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Six Silver Bullets
Author: William Dooling
Reviewed by Christopher Huang
We wake up in a hotel room knowing only that we are the Silver Agent. We
remember nothing else. Here is our weapon, a silver gun with six silver bullets.
And here's a yellow note from the Yellow Agent telling us what our mission is.
The mission consists of four parts, each changing randomly from game to game;
there's some suggestion that there's some weird Twilight Zone-ish force at work,
and that each time we "restart" the game, it's actually the same character being
resurrected to try the whole thing all over again with a bunch of things
switched around. Nothing is quite what it seems, and the use of knowledge
gleaned from previous playthroughs actually feels somehow justified.
It's a phenomenally neat concept.
There are a couple of flaws in the implementation, though. For one thing, the parser's rather picky, especially when in conversation with someone else. I noted a couple of times where "Ask about [something]" wasn't understood, but "Ask about the [something]" was. It's as if the author wrote up several of the key verb-noun actions as ... incantations, if you will. The game doesn't understand these particular actions as verbs coupled with nouns, but as strings of letters, and you better get them all right. And then, after offering a bunch of possible conversation topics, half of them seem to be unimplemented. On one occasion, I found myself in a conversation with no way of getting out -- and the game insists that you leave an "encounter" properly before doing anything else. It got a bit frustrating.
Still, the writing was interesting. As a secret agent, our view of the world looks like a series of quickly jotted notes: nouns of interest, listed objectively. It's pretty effective. And the various agents all seem to have their own stories and connections to us, and their own personalities as well. Except perhaps the Blue Agent, who I suspect is only our own paranoia being projected onto the local police force.
I imagine this breakfast as kind of like a Western omelette that's gotten unfortunately stuck to the pan. The ingredients are good and it's still delicious, but the execution's gone a bit wrong and you'll have to proceed carefully. The accompanying tea is on the tepid side: stir vigorously or the sugar will all end up at the bottom of the cup.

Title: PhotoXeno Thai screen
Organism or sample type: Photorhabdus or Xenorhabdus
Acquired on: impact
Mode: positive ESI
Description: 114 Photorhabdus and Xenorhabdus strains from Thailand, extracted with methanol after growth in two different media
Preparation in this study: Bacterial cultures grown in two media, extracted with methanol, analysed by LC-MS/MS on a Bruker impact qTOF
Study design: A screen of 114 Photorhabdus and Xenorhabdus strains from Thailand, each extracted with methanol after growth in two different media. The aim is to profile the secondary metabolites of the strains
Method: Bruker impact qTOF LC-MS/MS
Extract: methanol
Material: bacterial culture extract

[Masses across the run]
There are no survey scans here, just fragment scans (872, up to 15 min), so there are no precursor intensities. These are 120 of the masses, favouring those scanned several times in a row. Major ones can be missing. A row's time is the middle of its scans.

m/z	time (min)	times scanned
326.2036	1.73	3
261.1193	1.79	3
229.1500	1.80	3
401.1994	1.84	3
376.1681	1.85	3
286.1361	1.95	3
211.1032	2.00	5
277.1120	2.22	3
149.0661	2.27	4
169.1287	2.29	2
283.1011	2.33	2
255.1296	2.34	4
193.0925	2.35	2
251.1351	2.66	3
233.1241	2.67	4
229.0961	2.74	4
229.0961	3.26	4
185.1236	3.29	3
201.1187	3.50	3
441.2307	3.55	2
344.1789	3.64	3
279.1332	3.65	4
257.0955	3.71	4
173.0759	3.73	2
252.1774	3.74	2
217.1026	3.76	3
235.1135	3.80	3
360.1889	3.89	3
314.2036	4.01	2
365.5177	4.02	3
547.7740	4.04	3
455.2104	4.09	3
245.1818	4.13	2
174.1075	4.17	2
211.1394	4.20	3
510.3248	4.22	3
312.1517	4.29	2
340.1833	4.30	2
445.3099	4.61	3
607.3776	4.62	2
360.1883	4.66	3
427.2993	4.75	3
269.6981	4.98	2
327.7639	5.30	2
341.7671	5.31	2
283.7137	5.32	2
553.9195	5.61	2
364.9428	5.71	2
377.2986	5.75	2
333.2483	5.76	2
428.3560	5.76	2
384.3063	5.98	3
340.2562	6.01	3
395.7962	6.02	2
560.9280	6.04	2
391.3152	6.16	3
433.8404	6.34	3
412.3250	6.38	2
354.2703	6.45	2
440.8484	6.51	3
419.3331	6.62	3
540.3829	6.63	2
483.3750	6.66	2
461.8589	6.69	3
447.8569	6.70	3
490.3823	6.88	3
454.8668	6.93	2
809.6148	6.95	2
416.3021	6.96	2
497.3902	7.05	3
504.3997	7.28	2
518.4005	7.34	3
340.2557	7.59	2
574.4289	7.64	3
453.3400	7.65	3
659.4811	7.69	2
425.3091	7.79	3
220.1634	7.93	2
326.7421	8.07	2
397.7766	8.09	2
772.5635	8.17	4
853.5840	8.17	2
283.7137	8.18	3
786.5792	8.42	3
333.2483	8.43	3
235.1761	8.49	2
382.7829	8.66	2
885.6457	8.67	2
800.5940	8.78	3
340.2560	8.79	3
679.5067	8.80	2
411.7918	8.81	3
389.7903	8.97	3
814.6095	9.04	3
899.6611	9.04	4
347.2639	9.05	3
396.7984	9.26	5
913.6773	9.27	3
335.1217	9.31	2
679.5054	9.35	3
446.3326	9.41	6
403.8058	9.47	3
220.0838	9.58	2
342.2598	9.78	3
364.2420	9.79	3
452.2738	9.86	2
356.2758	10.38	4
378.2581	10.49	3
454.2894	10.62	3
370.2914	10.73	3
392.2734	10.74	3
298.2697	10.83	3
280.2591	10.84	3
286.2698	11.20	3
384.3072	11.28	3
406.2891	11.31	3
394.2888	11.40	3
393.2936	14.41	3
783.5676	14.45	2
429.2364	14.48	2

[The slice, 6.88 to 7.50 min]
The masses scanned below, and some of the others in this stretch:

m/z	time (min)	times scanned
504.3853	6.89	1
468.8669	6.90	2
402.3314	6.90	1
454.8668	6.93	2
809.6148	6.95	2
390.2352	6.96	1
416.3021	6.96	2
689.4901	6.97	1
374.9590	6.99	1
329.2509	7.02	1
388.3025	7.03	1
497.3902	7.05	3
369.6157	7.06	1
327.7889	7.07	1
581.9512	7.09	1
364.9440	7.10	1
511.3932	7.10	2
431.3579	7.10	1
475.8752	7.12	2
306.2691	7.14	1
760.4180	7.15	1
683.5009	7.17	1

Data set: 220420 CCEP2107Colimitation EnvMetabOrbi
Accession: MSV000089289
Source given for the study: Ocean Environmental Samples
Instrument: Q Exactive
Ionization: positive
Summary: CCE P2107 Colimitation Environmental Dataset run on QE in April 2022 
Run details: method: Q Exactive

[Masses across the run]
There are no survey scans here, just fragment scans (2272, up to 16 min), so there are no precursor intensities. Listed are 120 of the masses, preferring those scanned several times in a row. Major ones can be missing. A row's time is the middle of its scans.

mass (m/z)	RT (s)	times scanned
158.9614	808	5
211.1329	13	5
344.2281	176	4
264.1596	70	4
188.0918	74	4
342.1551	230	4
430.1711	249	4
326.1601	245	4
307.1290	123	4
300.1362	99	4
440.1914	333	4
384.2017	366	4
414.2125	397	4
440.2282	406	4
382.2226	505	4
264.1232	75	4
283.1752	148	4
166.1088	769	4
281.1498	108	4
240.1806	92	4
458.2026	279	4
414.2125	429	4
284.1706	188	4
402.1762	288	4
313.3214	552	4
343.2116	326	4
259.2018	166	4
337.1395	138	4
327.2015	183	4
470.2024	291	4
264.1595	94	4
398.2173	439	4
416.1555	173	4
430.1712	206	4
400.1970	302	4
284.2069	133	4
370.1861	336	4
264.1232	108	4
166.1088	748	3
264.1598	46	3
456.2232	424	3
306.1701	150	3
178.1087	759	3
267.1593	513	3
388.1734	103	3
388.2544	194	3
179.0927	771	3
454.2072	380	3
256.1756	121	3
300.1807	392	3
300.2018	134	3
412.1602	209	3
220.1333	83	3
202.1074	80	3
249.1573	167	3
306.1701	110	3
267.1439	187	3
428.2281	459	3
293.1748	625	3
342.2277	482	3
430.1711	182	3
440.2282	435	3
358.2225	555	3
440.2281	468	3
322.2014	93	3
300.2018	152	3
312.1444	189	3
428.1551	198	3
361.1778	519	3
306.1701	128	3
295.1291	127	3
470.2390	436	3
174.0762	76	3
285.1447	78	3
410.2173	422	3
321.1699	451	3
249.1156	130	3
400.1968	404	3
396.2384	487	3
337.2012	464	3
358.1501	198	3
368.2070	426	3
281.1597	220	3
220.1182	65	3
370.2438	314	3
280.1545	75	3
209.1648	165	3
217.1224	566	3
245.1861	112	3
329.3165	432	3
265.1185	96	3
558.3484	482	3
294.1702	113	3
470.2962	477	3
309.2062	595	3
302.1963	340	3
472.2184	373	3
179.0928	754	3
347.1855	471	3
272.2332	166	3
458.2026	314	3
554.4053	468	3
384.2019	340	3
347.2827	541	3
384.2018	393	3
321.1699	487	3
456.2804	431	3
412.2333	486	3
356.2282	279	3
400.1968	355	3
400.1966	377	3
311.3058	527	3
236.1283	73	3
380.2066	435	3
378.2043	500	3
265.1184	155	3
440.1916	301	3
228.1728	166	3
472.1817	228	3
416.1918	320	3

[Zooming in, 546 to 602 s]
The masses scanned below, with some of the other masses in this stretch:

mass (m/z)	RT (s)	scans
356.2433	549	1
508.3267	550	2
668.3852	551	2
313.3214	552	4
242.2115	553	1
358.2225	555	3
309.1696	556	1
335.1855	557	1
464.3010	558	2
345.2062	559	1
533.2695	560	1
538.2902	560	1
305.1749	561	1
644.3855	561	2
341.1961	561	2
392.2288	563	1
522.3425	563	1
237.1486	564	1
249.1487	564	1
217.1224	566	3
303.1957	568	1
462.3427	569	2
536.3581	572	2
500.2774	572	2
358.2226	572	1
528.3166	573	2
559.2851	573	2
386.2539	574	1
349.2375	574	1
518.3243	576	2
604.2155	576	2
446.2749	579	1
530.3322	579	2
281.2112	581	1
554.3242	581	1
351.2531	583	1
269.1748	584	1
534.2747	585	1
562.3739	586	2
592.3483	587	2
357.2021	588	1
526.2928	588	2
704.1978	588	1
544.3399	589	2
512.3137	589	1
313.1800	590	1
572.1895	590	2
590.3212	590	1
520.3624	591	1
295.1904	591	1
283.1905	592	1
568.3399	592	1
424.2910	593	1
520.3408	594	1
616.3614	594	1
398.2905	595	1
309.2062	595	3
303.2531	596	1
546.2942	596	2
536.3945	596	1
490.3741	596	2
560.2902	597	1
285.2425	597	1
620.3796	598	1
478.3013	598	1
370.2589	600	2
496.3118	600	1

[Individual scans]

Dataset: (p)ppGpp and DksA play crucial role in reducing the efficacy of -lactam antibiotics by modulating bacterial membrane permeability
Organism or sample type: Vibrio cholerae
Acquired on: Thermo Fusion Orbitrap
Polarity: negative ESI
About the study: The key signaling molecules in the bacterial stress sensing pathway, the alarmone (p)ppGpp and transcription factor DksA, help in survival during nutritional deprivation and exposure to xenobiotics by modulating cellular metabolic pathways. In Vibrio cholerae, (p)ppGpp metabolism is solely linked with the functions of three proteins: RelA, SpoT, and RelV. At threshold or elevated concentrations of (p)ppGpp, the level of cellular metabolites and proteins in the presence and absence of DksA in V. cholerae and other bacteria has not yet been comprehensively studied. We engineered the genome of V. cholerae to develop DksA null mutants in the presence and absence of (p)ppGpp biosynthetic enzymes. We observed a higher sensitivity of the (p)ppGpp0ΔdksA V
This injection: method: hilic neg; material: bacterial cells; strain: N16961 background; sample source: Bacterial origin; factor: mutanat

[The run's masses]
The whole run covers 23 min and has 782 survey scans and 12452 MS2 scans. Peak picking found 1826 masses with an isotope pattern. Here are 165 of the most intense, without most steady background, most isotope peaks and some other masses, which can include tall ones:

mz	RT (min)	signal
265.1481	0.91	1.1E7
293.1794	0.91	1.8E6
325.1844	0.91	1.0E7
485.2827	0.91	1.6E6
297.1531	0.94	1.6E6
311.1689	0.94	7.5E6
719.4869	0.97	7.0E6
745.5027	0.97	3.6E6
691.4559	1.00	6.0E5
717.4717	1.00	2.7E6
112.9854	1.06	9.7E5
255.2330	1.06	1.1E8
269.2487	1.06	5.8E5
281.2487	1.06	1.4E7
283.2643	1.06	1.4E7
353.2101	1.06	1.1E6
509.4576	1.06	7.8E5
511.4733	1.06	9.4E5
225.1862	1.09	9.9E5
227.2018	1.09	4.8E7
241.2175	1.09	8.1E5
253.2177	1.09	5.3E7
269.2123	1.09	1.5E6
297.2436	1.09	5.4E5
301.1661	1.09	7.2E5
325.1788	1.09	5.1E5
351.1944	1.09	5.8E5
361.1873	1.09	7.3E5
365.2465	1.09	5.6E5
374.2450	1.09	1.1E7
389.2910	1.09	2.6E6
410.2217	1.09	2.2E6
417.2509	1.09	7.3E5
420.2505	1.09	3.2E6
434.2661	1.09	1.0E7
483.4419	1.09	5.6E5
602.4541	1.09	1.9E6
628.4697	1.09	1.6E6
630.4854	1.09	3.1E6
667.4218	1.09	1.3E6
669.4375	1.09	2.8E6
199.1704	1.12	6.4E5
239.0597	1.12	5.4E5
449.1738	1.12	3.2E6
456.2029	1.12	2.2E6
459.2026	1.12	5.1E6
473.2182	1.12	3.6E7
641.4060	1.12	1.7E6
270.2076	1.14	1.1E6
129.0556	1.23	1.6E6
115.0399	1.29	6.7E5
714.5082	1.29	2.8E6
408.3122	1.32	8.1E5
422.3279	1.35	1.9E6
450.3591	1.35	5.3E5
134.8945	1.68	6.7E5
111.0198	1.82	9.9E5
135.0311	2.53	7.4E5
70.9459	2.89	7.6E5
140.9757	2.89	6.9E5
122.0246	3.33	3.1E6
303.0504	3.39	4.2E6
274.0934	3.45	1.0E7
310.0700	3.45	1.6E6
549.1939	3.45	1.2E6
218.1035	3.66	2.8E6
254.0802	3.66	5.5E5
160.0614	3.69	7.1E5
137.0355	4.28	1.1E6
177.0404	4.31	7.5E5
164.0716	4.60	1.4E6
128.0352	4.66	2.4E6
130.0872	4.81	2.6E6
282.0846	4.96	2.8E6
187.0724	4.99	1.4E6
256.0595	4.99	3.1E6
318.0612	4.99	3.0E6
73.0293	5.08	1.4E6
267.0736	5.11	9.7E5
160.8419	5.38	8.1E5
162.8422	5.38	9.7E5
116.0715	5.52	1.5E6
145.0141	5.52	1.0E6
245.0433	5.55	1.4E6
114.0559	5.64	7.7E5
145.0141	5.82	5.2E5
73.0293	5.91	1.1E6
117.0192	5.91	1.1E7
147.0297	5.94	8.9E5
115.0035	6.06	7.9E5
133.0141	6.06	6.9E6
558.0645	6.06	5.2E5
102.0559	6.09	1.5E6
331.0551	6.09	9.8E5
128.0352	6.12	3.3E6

Reviewed by Mathbrush
This is a game that was hard to play during the competition, for a few
reasons, and those same reasons make it much better to play now.
-It is a large Adrift game, and Adrift is an engine where a lot of commands don't work. This game gives you hints about the commands in the text, but this requires careful reading of the text.
-This game is randomized, so you can't just repeat commands from memory. The map is the same, however.
-This game is big. It has a few dozen locations, runs on a timer, and has many NPCs with many interaction options. There are little encounters too that happen frequently.
-This game is hard. Really hard. I played it 5 or 6 times before completing one of the biggest mission objectives. You have to keep track of tons of things: where stuff is located, where people are, what times things happen.
So this is definitely a game to be savored. But it is rewarding.
Escape the nameless city in a thrilling spy story
+ Ambitious scope, elaborate background
+ Distinct characters, lots of interaction
+ Mysteries within mysteries, multilayered story
+ There is a greater secret which is worth unravelling
+ Multiple endings with very different outcomes
- The blurb slightly undersells the game
- Stingy parser
= Warning Spoiler! : Just like playing an interactive Philip K. Dick novel… and one of the better ones to boot!
One of the most exciting things about unravelling
a mystery is piecing your clues together and trying to make sense of it all.
Just think of the fun you can have while coming up with your own interpretation
of what is going on or your very own version of the truth. You do not have to be
right, on the contrary coming up with a theory which turns out to be wrong can
be even more entertaining because it only makes the mystery deeper. And the
deeper it gets the more curious and therefore involved you get.
Reviewed by Sam Kabo Ashwell
Six Silver Bullets is a parser-based spy game. It’s weird and uncomfortable.
It’s an odd duck, difficult to assess. I expect to get at least one game a year
completely wrong, and this seems a strong candidate for that.
You know nothing about yourself. If you had memories, they are gone.